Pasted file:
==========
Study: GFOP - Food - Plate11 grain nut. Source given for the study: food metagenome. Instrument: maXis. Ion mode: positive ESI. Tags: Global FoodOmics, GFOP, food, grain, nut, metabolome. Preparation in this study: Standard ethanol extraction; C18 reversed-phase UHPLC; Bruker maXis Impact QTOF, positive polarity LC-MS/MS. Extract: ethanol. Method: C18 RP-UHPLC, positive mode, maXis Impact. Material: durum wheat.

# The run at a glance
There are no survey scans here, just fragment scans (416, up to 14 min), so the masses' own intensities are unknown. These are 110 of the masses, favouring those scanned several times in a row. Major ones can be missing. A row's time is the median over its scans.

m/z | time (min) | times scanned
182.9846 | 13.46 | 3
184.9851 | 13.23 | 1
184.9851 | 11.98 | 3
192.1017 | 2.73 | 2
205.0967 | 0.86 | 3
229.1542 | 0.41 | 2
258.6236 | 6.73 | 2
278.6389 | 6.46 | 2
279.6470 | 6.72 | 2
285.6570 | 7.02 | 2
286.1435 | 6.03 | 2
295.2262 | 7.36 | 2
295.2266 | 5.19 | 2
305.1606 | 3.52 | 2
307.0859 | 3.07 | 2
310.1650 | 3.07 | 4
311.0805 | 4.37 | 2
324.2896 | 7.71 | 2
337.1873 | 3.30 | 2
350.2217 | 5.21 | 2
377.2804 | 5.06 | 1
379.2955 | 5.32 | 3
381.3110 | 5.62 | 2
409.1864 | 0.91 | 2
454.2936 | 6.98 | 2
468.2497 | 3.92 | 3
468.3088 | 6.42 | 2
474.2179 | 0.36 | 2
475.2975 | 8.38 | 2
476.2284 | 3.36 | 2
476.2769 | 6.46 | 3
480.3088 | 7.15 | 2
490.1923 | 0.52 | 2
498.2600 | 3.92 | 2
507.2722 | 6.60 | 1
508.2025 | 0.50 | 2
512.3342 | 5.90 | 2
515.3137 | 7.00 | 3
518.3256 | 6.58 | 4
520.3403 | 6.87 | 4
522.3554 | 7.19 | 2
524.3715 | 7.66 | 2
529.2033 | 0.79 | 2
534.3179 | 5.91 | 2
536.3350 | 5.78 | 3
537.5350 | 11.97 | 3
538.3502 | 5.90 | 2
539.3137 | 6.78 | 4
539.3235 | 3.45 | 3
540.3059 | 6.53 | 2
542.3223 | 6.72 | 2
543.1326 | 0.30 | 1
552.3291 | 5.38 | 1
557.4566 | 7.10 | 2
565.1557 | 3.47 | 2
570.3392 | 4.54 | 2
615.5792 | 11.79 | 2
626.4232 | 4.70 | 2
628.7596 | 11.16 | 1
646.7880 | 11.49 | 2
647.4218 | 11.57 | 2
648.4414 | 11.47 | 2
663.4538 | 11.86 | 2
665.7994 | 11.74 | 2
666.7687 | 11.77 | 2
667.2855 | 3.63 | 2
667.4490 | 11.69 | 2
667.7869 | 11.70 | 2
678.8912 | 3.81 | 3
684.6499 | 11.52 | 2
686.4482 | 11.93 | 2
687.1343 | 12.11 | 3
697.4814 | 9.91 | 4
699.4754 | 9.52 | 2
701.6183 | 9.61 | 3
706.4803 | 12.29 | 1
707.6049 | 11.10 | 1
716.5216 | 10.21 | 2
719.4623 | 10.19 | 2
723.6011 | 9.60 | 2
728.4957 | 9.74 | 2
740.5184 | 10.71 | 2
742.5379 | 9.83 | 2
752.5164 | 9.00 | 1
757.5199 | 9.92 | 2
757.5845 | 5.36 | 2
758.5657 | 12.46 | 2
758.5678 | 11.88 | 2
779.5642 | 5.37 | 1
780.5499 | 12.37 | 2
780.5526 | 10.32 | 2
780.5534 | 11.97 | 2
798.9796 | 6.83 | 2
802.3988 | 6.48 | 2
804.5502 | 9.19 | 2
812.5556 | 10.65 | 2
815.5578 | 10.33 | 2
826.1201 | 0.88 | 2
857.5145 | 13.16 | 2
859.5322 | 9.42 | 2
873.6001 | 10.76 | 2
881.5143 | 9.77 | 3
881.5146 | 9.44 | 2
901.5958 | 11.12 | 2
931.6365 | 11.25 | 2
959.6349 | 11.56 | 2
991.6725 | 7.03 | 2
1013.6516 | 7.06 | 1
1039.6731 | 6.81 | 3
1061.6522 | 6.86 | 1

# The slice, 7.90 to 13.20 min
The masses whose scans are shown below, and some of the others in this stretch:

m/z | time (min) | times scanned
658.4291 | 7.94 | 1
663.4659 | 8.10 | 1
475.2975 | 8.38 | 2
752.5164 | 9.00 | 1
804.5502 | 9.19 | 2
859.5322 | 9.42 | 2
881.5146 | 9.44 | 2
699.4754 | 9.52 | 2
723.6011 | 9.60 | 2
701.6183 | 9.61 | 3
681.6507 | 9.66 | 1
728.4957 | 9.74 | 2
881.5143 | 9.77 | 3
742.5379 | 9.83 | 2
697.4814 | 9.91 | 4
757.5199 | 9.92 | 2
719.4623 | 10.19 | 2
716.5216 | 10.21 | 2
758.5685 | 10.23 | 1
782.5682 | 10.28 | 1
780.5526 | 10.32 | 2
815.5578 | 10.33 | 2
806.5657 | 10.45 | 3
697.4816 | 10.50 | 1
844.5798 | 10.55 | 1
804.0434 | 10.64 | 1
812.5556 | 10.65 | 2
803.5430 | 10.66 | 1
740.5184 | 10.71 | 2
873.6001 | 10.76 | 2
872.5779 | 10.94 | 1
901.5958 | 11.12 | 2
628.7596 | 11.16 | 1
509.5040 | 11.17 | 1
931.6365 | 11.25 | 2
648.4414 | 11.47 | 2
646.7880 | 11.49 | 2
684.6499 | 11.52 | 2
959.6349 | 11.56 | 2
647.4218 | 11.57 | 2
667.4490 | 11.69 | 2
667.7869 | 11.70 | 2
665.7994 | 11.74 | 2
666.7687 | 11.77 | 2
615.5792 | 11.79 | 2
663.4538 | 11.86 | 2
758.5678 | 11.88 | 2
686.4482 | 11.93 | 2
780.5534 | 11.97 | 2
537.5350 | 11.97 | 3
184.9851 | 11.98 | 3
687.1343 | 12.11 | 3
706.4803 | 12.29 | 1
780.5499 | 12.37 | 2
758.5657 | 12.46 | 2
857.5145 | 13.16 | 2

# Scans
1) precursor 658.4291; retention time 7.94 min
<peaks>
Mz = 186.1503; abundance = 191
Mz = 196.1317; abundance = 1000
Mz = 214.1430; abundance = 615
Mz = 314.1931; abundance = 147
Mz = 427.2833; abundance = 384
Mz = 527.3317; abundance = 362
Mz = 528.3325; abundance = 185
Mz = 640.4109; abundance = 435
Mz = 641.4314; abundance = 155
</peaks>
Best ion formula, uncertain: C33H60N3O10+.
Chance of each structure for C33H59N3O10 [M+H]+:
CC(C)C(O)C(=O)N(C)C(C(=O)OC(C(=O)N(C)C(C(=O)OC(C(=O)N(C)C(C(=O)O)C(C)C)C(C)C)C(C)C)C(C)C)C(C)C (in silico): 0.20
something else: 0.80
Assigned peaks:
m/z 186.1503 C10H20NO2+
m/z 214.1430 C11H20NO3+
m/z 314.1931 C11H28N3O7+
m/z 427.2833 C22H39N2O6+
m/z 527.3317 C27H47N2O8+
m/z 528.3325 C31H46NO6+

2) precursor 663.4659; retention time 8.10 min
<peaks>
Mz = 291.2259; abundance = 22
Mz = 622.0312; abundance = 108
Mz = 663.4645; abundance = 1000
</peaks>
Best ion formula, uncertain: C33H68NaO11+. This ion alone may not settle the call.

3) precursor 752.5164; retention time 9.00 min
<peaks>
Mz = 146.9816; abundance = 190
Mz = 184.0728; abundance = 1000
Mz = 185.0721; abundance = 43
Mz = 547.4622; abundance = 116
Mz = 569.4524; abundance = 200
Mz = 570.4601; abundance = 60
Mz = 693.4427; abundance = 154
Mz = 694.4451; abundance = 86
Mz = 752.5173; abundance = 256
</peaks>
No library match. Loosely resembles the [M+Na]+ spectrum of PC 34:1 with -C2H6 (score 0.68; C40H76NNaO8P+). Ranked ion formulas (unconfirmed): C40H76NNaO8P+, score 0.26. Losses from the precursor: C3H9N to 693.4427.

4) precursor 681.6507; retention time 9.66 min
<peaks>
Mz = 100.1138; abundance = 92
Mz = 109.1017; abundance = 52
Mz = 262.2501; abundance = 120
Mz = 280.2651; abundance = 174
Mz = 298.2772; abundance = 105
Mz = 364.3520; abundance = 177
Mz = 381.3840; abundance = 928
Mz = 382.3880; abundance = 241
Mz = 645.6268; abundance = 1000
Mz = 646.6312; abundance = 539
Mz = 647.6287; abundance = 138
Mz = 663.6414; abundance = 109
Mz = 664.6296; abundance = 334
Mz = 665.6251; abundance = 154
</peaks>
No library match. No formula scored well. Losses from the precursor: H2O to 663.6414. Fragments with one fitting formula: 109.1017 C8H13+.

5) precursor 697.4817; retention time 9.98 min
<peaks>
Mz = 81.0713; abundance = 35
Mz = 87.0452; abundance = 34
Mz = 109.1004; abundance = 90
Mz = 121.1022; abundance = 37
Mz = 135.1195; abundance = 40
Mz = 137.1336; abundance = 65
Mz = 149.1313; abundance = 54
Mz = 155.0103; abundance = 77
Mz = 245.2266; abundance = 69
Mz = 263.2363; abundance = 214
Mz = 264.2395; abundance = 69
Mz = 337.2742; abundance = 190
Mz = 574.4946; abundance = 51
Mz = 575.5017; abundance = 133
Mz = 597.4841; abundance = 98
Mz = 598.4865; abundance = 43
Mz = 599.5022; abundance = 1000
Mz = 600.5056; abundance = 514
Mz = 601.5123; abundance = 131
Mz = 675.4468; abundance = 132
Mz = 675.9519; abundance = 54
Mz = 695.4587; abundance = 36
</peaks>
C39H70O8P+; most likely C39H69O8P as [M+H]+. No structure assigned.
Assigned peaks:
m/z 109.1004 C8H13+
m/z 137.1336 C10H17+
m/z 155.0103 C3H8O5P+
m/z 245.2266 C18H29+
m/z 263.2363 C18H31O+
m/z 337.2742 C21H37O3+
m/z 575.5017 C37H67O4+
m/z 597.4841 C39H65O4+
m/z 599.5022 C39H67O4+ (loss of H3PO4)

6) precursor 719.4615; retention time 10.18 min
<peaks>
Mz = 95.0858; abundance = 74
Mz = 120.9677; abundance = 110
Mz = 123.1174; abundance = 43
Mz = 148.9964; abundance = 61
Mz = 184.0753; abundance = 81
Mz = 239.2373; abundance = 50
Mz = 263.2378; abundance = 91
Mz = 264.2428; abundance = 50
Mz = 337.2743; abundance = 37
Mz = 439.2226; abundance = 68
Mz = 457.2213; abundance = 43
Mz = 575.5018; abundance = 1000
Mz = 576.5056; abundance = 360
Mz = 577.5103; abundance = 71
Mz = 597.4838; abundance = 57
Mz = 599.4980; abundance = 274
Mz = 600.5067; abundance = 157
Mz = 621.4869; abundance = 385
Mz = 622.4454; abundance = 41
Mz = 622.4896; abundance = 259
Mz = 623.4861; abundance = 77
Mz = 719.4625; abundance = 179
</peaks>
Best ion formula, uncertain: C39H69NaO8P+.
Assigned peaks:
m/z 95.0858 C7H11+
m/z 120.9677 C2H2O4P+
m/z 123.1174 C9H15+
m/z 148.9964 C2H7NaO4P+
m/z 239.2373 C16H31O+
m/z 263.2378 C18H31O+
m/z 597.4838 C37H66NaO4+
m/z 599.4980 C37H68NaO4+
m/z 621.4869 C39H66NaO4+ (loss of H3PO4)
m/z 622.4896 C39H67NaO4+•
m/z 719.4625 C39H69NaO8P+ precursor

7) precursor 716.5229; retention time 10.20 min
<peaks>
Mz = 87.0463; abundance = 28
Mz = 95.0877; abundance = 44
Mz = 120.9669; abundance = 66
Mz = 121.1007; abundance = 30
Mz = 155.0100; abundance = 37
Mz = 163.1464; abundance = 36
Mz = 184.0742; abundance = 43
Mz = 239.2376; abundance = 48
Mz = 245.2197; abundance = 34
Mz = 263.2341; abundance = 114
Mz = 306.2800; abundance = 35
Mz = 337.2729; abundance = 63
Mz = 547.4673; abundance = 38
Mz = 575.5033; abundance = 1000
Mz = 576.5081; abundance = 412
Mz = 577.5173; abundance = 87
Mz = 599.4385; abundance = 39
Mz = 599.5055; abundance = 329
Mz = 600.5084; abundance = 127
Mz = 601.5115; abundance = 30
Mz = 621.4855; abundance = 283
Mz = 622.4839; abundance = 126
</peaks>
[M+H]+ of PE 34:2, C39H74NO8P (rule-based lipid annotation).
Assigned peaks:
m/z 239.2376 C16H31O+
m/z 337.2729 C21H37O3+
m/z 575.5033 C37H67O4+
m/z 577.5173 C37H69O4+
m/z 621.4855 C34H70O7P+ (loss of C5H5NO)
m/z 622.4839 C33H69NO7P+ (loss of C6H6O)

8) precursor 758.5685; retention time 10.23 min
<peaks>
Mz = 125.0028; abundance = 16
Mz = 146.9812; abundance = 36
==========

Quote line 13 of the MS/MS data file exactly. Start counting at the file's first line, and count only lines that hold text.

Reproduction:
279.6470 | 6.72 | 2